29 January 2014

The Law is Going to the Dogs: My Story

My previous post about a New Jersey criminal trial produced a larger positive response than any I can recall. Many said they loved the lawyer “war stories”.   Oh boy, as Jimmy Durante said, “I gotta million of em.” Most of the stories one hears at legal meetings or at dinner parties are half and half, i.e., 50% real, 50% bullshit.  Mine are guaranteed 98% real, 1% forgotten minor details, and 1% just plain exaggeration.

Recently, a friend sent us a YouTube video of a talking parrot, and I emailed her this response:

“Lee, thanks for the parrot video. I too have dealt with talking animals. Here's my story:  

Many years ago, I had a Weimaraner who “sang.”  If I sang, she mimicked me by whimpering, howling, crying, whatever sounds a dog can make that track human pitch.  Blue II was simply adorable.  

So there I was, a young litigator at a major NYC law firm, and my boss partner takes me to a meeting with this big time real estate developer who has a litigation problem.  Big powwow. (One of my clients referred to meetings of this kind as “Elephant Fucks”. When I asked him to explain, he said there were three characteristics in common: I) the meeting takes place at a very high level, ii) there is a lot of trumpeting and foot stamping, and iii) nothing happens thereafter for a very long time.”)

Okay, back to this particular conference. The distinguished elderly client insisted it be for lunch, at his penthouse. The group was large, as these assemblies tend to be.  Present are the client, his son, his CEO, his in-house lawyer, an outside real estate lawyer from another firm, that lawyer's young partner, the real estate partner from my firm who brought in the client, the litigation partner who is my boss, and me. Maybe some others.  I am estimating at least10-12 people at the long table. One thing I recall with dead certainty: I was the lowest guy on the totem pole, and while the client is at the head of the table surrounded by legal poobahs, I am at the other end of the table--in the cheap seats.

We all sit down to lunch but before the butler brings out the first course, out prances a Weimaraner who sits down at the client’s side.  The dog is drop-dead gorgeous—he could be twin brother to my Weimaraner, Blue II. The client’s pooch has a dripping wet muzzle, which the realty tycoon gently wipes dry with his starched linen luncheon napkin. The other guests are appalled. I chuckle. It is exactly what I would have done.  The client apologizes to the group.  He explains that he puts out water bowls, but the pooch prefers to drink out of the toilet. I cannot believe this and struggle to cope with Rule One in the Young Associates’ Handbook for Conduct at Client Meetings:  “Do not speak unless you are asked a direct question.”

But I simply can not help myself. It’s like talking about your child. So I ignore the facing double row of higher-ranking meeting attendees, and address the client at the other end of the table directly: “Amazing”, I volunteer, “I have a Weimaraner who is a double for yours. And she too loves to drink out of the toilet.  Indeed, if we leave the toilet lid down, she whines until we lift it for her.”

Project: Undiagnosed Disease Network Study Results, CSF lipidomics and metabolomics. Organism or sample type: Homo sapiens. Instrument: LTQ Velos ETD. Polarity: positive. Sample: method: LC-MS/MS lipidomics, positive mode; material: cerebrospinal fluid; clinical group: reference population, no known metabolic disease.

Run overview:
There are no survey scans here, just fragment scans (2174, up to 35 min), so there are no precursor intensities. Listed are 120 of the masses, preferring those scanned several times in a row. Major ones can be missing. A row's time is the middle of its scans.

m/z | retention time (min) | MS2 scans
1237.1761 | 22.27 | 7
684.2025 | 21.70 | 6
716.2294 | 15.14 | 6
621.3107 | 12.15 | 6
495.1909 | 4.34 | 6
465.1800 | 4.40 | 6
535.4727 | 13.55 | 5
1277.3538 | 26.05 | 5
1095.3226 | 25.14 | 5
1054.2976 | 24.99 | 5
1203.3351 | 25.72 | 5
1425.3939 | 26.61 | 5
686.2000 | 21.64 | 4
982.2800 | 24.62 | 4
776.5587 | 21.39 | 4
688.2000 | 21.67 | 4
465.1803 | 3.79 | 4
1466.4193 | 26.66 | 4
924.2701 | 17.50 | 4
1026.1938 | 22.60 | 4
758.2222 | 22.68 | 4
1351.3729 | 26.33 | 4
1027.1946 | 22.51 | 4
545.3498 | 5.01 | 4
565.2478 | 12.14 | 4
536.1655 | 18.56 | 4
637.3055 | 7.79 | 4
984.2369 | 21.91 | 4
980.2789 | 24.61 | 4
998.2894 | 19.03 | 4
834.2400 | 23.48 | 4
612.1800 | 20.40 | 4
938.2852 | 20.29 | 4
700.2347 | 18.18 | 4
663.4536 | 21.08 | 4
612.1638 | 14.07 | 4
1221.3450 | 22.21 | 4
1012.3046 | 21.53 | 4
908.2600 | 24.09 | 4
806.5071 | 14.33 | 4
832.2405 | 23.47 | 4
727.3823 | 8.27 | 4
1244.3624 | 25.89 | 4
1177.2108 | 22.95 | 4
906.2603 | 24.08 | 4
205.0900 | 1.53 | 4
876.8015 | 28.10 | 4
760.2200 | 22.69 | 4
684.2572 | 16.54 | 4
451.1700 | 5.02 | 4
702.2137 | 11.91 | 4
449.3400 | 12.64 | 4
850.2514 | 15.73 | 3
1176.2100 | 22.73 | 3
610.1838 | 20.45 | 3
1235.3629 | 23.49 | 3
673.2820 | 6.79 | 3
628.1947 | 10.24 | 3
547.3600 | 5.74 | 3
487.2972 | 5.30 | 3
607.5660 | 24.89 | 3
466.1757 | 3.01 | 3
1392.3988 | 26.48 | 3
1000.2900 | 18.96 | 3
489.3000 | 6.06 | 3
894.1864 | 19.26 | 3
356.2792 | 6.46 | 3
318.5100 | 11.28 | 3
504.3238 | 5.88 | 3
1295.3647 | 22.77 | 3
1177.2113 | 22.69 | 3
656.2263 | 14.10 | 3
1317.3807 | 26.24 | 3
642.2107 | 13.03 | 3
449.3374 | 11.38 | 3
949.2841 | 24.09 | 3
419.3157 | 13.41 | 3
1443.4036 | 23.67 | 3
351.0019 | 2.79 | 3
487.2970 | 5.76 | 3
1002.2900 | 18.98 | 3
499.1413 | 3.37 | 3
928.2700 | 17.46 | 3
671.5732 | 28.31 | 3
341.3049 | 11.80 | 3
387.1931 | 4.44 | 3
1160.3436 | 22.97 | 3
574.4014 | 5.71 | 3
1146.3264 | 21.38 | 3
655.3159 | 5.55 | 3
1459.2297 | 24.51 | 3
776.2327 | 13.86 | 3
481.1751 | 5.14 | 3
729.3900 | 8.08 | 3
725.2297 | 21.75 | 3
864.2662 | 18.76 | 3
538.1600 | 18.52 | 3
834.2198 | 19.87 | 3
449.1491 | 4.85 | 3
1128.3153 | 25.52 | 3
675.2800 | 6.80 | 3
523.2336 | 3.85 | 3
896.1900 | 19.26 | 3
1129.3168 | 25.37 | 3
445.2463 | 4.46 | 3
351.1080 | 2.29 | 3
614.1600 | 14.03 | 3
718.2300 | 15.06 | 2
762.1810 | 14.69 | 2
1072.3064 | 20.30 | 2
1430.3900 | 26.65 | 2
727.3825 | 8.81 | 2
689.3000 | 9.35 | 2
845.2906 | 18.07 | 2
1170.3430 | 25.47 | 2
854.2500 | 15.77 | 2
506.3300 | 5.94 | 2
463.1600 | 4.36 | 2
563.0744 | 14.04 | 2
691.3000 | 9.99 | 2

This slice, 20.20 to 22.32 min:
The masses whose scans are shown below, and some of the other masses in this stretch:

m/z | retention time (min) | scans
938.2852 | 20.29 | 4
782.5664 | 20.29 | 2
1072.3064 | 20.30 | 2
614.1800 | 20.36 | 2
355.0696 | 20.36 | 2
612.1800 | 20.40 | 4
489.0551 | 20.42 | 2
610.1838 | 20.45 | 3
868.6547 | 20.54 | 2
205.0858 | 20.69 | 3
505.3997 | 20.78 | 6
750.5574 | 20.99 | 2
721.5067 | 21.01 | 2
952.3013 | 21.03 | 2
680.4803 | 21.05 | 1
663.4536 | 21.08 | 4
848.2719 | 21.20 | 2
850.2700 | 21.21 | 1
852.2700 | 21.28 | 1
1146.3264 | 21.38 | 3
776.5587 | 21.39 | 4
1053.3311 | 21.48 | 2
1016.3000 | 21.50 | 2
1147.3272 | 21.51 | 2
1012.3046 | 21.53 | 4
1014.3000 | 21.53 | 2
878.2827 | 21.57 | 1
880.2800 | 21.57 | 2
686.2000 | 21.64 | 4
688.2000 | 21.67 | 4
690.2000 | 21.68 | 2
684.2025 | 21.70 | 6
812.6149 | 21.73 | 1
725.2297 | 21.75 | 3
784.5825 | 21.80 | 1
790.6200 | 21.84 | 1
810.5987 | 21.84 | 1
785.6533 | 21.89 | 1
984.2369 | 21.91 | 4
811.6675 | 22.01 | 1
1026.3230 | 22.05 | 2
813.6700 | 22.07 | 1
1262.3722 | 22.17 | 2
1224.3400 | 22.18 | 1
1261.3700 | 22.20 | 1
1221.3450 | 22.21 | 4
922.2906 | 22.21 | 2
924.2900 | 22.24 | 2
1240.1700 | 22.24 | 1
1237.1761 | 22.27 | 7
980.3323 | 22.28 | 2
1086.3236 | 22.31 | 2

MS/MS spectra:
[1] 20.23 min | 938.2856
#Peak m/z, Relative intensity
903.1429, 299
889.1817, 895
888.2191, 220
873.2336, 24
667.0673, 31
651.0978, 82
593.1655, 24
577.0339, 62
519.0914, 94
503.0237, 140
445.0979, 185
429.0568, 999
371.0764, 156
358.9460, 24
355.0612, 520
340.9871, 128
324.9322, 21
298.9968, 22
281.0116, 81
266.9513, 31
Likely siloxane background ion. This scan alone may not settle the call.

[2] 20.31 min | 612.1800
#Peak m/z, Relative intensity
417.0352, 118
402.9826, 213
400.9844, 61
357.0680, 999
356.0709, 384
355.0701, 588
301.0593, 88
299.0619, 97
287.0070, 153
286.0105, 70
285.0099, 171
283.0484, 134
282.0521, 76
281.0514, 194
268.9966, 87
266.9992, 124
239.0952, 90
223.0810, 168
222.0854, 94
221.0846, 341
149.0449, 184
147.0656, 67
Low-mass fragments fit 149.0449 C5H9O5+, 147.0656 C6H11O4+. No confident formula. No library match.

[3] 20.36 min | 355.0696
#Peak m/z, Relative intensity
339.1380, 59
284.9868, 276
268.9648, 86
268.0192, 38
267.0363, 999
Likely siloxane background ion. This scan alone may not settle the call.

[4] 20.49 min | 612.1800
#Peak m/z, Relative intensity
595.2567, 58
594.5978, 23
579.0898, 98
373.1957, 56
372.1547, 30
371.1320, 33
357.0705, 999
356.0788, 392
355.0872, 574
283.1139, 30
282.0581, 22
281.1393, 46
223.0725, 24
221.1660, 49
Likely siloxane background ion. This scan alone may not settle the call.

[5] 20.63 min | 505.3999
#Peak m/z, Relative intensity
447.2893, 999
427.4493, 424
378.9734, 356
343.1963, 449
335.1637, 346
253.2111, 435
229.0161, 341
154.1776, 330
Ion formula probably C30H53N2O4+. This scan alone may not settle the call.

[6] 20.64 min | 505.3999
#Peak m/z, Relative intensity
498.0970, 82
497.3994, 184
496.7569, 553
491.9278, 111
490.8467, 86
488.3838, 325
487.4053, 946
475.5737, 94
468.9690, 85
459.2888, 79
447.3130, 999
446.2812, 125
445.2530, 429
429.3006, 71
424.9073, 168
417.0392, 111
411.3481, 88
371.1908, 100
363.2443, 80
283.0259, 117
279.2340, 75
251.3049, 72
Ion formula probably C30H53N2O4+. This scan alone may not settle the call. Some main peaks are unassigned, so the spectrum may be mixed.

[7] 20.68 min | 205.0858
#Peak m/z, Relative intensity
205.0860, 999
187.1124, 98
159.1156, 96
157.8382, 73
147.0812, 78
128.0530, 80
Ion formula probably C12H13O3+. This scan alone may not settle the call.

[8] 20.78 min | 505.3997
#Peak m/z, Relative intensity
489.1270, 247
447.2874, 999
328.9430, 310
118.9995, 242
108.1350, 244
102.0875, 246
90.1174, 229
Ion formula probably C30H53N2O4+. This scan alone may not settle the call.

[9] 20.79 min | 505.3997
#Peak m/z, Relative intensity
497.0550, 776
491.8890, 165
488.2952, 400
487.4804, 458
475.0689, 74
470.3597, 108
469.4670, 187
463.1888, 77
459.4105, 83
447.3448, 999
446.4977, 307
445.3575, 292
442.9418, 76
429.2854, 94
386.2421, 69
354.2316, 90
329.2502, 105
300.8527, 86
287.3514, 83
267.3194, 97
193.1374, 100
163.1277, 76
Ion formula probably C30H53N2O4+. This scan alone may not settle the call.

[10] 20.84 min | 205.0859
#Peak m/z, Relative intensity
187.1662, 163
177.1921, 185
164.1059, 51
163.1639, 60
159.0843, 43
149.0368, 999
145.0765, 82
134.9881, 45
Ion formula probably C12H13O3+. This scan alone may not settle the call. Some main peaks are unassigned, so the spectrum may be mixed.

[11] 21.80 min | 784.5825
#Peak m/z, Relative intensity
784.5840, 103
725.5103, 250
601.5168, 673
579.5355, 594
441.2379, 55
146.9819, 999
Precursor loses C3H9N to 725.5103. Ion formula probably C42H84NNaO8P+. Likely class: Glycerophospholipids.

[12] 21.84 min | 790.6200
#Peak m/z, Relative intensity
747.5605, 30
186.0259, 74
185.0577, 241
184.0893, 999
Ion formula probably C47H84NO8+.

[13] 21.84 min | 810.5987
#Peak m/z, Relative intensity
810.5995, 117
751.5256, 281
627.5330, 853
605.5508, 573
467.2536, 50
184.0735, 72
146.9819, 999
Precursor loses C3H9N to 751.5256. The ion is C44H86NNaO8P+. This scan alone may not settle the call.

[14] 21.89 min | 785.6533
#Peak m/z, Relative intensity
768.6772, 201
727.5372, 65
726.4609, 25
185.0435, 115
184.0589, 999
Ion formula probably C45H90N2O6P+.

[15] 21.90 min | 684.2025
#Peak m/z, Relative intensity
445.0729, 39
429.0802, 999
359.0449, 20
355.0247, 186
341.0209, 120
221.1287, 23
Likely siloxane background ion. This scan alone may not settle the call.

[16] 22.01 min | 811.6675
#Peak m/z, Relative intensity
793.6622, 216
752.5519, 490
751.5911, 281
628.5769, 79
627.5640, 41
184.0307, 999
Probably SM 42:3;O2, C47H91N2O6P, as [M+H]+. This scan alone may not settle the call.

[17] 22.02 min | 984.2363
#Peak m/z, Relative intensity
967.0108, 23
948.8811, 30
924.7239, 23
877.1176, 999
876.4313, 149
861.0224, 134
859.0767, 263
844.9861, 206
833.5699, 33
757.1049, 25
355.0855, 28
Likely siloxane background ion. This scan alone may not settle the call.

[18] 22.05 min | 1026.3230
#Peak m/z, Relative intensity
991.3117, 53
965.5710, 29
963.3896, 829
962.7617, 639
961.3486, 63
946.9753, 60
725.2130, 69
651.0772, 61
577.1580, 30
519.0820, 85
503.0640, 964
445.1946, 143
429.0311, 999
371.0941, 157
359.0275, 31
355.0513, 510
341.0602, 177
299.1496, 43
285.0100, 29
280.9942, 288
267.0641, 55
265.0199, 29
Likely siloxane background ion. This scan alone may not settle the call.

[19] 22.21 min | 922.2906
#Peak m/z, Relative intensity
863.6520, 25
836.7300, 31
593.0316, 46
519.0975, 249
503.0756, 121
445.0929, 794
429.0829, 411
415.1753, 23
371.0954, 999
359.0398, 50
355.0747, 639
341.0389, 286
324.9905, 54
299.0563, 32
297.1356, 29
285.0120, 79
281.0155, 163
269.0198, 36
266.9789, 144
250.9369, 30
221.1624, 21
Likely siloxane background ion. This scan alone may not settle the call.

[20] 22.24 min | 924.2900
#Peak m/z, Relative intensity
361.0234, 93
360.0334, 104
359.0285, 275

Here we are in the Situation Room, and the Generals and Admirals are silently fuming at the Corporal who, unbidden, dares speak directly to the Commander in Chief. And about dogs, yet!

Too bad for them. The client is now into this. He tells me he too has tried the close-the-toilet-lid maneuver and been whimpered into submission by his beautiful blue-eyed dumb-child. From that point on, the real estate magnate and I might as well have been the only people in the room.  After some more dog stories, he tells me his dog sings! He demonstrates: He croons, and the dog lifts his nose to the ceiling, opens his mouth, and croons. The client howls and the dog howls. The client whimpers, and the dog imitates him. The rest of the meeting attendees are struggling to hide their eye-rolling mockery of this performance.  I, on the other hand, am astonished by this parallel. I tell the client my dog does the same! He gives me a skeptical look. So I croon and there are clacks of toenails on the polished oaken floor as the dog approaches me, sits down at my side, looks at me with those gorgeous blues, and croons! I howl and the dog howls. The client cheers.

The other lawyers at the table are now beyond furious. They are gnashing their teeth. No business is getting done and the lowest guy on the totem pole is monopolizing this very important client.

We ultimately did get down to business and the problem was solved. I do not remember how, but what I do remember is that some time later the client got into a problem with the District Attorney and called me, now a first year partner at my law firm. I helped him. A few years later, the client's son had a business problem and he called me. That too worked out well.

I am not sure, but my mentor, the partner who took me to the first meeting, just may have been a bit out of sorts because the client called me and not him. But hey, he did not have a Weimaraner.  He didn't even have a dog!  Served him right.

Another stepping stone in my career at the bar. Do I owe some of my success to my darling crooning Blue II? Maybe, maybe not. Either way, loved that pup. She is in my pantheon of best friends.”

A bientot.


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